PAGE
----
On the first Monday of May, golfers gather for the Harry W. Jernigan Memorial Golf Tournament not only to pay tribute to the legacy of Mr. Jernigan, but to also raise money for the medical advancement causes for which he passionately advocated during his lifetime.
“In the late 1970’s, Mr. Harry W. Jernigan, recognizing that traditional funding could no longer provide Augusta with the latest advances in health care, established the University Health Care Foundation (now Piedmont Augusta Foundation) and served as Foundation President from 1978 until his death in 1984,” shares Laney Mize, Foundation Gift Officer at the Piedmont Augusta Foundation.
“The foundation serves as the philanthropic arm of Piedmont Augusta,” explains Laney. “All the funds that we raise through events and charitable giving stay local here at our hospital. We also support patient and employee assistance, scholarships and continuing education, capital campaigns, and other projects as determined by the priority needs of the hospital.”
This May, the foundation will host the 37th annual Harry W. Jernigan Memorial Golf Tournament, which began in 1986 and raised $8,000 the first year for the then newly named Jernigan Cancer Center. This year’s tournament, the foundation anticipates hosting approximately four hundred people and raising between $200,000-$400,000.
“In years past, proceeds from the golf tournament have been used to renovate rooms in the Jernigan Cancer Center, aid families in financial difficulty due to the cost of cancer treatments and provide educational opportunities for Piedmont Augusta cancer staff,” says Laney. “After strategic planning, we realized that we could also raise money for other areas of the hospital that needed funding as well. So, that's when we started raising support for different departments such as giraffe beds for the NICU and a cardiac catheterization lab for the Heart Institute.”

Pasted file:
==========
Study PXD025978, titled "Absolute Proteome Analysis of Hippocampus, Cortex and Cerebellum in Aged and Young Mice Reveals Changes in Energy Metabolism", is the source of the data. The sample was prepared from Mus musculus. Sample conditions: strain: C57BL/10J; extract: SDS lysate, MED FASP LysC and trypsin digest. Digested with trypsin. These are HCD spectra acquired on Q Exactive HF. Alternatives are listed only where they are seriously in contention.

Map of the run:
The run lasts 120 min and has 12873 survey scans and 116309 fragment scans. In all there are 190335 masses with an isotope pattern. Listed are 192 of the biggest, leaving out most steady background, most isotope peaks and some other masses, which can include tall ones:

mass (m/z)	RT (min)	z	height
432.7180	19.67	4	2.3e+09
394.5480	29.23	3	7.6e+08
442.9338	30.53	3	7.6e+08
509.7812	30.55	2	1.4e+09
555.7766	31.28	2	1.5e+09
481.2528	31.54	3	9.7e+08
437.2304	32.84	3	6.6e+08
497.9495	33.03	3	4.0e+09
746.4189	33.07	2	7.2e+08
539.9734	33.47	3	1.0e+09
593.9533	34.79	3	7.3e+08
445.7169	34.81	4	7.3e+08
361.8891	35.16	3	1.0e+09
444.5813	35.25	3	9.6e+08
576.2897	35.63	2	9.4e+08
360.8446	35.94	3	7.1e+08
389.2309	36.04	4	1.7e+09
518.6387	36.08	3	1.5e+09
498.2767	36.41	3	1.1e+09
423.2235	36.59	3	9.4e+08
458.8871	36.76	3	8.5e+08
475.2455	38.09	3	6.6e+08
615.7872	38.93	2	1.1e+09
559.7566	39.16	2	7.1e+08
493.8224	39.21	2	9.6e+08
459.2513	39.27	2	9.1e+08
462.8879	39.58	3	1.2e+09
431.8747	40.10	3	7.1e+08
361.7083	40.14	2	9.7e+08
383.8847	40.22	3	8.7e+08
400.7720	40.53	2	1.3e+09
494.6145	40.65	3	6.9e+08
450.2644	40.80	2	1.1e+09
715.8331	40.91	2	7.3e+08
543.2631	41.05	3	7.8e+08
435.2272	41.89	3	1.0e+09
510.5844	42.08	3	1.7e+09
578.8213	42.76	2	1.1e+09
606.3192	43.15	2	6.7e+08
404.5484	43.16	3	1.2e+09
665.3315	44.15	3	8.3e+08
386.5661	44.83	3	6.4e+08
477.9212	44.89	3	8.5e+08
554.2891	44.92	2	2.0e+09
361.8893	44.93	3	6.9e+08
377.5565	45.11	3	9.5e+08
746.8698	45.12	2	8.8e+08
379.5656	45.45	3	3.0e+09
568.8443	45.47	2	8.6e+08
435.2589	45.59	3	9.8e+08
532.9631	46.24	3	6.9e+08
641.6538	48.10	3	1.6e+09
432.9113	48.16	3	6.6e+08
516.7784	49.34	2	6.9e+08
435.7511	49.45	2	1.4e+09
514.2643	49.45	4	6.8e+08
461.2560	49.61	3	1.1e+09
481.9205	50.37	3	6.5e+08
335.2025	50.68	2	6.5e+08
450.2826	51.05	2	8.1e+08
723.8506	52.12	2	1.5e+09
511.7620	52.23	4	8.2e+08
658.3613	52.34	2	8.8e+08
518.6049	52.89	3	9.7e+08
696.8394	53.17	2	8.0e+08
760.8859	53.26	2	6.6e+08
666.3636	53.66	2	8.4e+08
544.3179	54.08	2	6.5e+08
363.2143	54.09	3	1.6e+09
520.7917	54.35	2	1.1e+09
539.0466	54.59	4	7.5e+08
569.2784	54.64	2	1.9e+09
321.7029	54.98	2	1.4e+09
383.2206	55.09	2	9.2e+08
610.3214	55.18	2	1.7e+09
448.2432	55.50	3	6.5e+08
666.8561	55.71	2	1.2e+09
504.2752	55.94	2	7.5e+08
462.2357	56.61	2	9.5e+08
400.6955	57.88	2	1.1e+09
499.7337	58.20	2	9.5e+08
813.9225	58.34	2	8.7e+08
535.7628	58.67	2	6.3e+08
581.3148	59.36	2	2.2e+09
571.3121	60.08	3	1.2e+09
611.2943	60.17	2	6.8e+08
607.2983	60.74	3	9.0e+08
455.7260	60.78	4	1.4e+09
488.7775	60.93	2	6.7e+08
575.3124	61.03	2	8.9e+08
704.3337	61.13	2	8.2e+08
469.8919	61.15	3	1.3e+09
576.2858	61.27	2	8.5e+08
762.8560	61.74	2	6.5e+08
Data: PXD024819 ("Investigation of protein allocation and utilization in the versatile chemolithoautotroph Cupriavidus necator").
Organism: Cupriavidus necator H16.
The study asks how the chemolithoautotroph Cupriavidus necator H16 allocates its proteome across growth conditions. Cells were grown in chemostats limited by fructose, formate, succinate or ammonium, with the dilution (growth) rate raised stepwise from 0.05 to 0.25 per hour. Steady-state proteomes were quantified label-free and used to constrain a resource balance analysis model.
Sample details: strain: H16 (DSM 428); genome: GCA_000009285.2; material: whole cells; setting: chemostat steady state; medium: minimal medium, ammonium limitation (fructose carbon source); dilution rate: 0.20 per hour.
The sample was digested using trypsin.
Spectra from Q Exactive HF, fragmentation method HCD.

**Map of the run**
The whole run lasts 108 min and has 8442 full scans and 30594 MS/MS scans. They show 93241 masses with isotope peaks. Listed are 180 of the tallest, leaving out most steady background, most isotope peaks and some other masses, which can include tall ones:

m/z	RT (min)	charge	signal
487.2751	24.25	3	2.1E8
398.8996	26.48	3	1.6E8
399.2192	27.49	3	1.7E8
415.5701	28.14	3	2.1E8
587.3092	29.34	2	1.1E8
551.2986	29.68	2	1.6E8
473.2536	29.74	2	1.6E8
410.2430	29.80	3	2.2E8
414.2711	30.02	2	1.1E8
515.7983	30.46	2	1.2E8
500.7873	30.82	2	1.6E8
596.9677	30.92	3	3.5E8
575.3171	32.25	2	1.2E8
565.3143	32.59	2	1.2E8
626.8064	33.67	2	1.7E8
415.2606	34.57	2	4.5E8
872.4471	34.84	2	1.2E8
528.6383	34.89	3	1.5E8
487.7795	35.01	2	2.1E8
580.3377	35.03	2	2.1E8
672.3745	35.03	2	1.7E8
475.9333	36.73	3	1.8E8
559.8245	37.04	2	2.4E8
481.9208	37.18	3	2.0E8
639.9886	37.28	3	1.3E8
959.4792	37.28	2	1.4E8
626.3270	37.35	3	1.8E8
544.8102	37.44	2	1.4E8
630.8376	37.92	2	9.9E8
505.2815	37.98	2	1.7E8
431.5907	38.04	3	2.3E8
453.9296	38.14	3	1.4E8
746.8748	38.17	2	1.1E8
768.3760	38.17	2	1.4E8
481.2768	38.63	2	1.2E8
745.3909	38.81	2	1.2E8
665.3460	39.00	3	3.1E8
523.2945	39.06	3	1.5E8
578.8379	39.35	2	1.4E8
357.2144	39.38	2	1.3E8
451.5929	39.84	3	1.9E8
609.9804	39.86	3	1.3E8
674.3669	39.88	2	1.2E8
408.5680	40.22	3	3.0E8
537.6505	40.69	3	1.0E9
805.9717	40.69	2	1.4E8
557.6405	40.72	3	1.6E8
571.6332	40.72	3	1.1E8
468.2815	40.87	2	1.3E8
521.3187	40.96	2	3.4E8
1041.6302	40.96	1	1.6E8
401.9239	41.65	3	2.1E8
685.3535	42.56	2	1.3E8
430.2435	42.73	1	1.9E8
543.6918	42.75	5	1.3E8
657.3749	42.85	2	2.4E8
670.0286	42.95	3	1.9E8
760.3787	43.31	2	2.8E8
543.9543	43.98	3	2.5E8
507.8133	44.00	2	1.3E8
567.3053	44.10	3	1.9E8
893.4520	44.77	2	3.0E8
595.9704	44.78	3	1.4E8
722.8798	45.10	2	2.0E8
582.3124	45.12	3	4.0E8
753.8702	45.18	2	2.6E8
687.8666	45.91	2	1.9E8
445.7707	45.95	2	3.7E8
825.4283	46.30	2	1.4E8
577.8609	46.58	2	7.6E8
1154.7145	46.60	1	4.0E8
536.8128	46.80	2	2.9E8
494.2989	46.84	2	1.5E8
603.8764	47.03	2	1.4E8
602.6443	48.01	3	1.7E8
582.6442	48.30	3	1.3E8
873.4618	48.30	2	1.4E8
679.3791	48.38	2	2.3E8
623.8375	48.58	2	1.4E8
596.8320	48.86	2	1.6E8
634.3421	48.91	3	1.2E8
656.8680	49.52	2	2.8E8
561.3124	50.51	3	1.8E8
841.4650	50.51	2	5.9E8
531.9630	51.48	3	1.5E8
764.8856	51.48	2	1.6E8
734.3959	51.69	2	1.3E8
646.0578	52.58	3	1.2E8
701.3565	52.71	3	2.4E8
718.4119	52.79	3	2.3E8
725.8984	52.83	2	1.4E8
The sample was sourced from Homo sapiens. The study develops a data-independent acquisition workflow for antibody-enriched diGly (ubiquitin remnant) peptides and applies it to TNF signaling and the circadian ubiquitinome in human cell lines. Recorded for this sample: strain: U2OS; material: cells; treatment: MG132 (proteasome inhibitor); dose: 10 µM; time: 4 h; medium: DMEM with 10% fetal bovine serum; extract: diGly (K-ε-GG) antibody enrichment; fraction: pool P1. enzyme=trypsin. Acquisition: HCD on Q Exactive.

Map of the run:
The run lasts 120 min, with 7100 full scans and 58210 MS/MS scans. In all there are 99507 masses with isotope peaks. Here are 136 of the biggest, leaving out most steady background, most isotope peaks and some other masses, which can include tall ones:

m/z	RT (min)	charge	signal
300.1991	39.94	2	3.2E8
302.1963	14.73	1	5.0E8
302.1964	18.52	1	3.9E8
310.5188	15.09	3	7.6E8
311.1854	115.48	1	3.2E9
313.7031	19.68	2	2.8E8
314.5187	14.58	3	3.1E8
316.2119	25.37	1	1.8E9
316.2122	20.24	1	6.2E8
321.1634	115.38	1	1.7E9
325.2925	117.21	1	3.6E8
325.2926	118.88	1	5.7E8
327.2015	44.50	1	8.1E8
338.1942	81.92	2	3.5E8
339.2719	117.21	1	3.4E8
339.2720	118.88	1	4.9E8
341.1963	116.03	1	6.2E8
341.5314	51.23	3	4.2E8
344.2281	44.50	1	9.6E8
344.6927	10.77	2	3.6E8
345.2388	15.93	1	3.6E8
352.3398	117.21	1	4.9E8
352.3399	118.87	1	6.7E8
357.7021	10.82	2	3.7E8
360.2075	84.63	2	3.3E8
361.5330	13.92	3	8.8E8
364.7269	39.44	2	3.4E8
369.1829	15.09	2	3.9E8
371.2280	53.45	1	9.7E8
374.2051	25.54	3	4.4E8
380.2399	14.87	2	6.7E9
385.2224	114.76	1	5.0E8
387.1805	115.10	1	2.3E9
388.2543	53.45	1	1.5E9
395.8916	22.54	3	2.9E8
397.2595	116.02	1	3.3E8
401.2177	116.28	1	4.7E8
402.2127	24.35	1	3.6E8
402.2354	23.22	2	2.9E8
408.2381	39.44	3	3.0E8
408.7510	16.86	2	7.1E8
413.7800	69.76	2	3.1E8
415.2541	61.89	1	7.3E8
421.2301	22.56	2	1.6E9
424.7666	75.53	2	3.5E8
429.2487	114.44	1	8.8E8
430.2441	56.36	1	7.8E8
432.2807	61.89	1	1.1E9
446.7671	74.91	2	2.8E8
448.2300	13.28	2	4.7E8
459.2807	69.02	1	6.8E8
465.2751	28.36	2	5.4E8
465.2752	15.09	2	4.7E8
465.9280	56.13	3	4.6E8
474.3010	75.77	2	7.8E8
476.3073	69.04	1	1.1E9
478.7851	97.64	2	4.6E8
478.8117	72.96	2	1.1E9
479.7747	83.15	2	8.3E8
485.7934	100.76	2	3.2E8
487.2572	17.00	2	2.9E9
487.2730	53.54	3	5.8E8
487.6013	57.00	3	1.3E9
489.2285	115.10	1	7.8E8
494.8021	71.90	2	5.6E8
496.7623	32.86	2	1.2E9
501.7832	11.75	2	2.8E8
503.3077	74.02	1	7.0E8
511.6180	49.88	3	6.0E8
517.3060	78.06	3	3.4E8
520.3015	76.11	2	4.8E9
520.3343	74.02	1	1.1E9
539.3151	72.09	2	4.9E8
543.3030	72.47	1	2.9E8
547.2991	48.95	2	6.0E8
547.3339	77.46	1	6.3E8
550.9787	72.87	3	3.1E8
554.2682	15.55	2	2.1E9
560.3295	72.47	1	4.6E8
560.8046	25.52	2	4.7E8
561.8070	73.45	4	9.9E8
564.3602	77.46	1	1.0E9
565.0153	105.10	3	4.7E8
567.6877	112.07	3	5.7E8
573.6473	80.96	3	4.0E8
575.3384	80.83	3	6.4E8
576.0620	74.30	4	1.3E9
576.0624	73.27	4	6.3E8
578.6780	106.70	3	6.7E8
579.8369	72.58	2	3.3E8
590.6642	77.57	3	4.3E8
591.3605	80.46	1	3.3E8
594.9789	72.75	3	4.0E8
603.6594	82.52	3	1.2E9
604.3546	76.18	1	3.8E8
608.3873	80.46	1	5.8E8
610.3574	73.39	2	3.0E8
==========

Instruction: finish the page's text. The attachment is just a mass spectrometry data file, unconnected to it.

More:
“Proceeds from this year’s event, of which 100% stay in our community, will be used to support Piedmont Augusta’s efforts in achieving a comprehensive stroke program, which entails accommodating more stroke patients and bringing state of the art stroke care to our community,” adds Laney. “It will include the latest developments in stroke care by multiple medical and surgical specialties.”
“The Tournament is played on the Jack Nicklaus Reserve Course, Reese Jones Wisteria Course and Bob Cupp Course at beautiful Woodside Golf Club in Aiken, South Carolina,” explains Laney. Teams, which are formed through sponsorship packages, will enjoy a day of competitive golf and end the tournament with dinner and awards in the clubhouse. As part of this year’s program, two stroke survivors will share their stories and excitement for the hospital’s commitment to creating the comprehensive stroke program.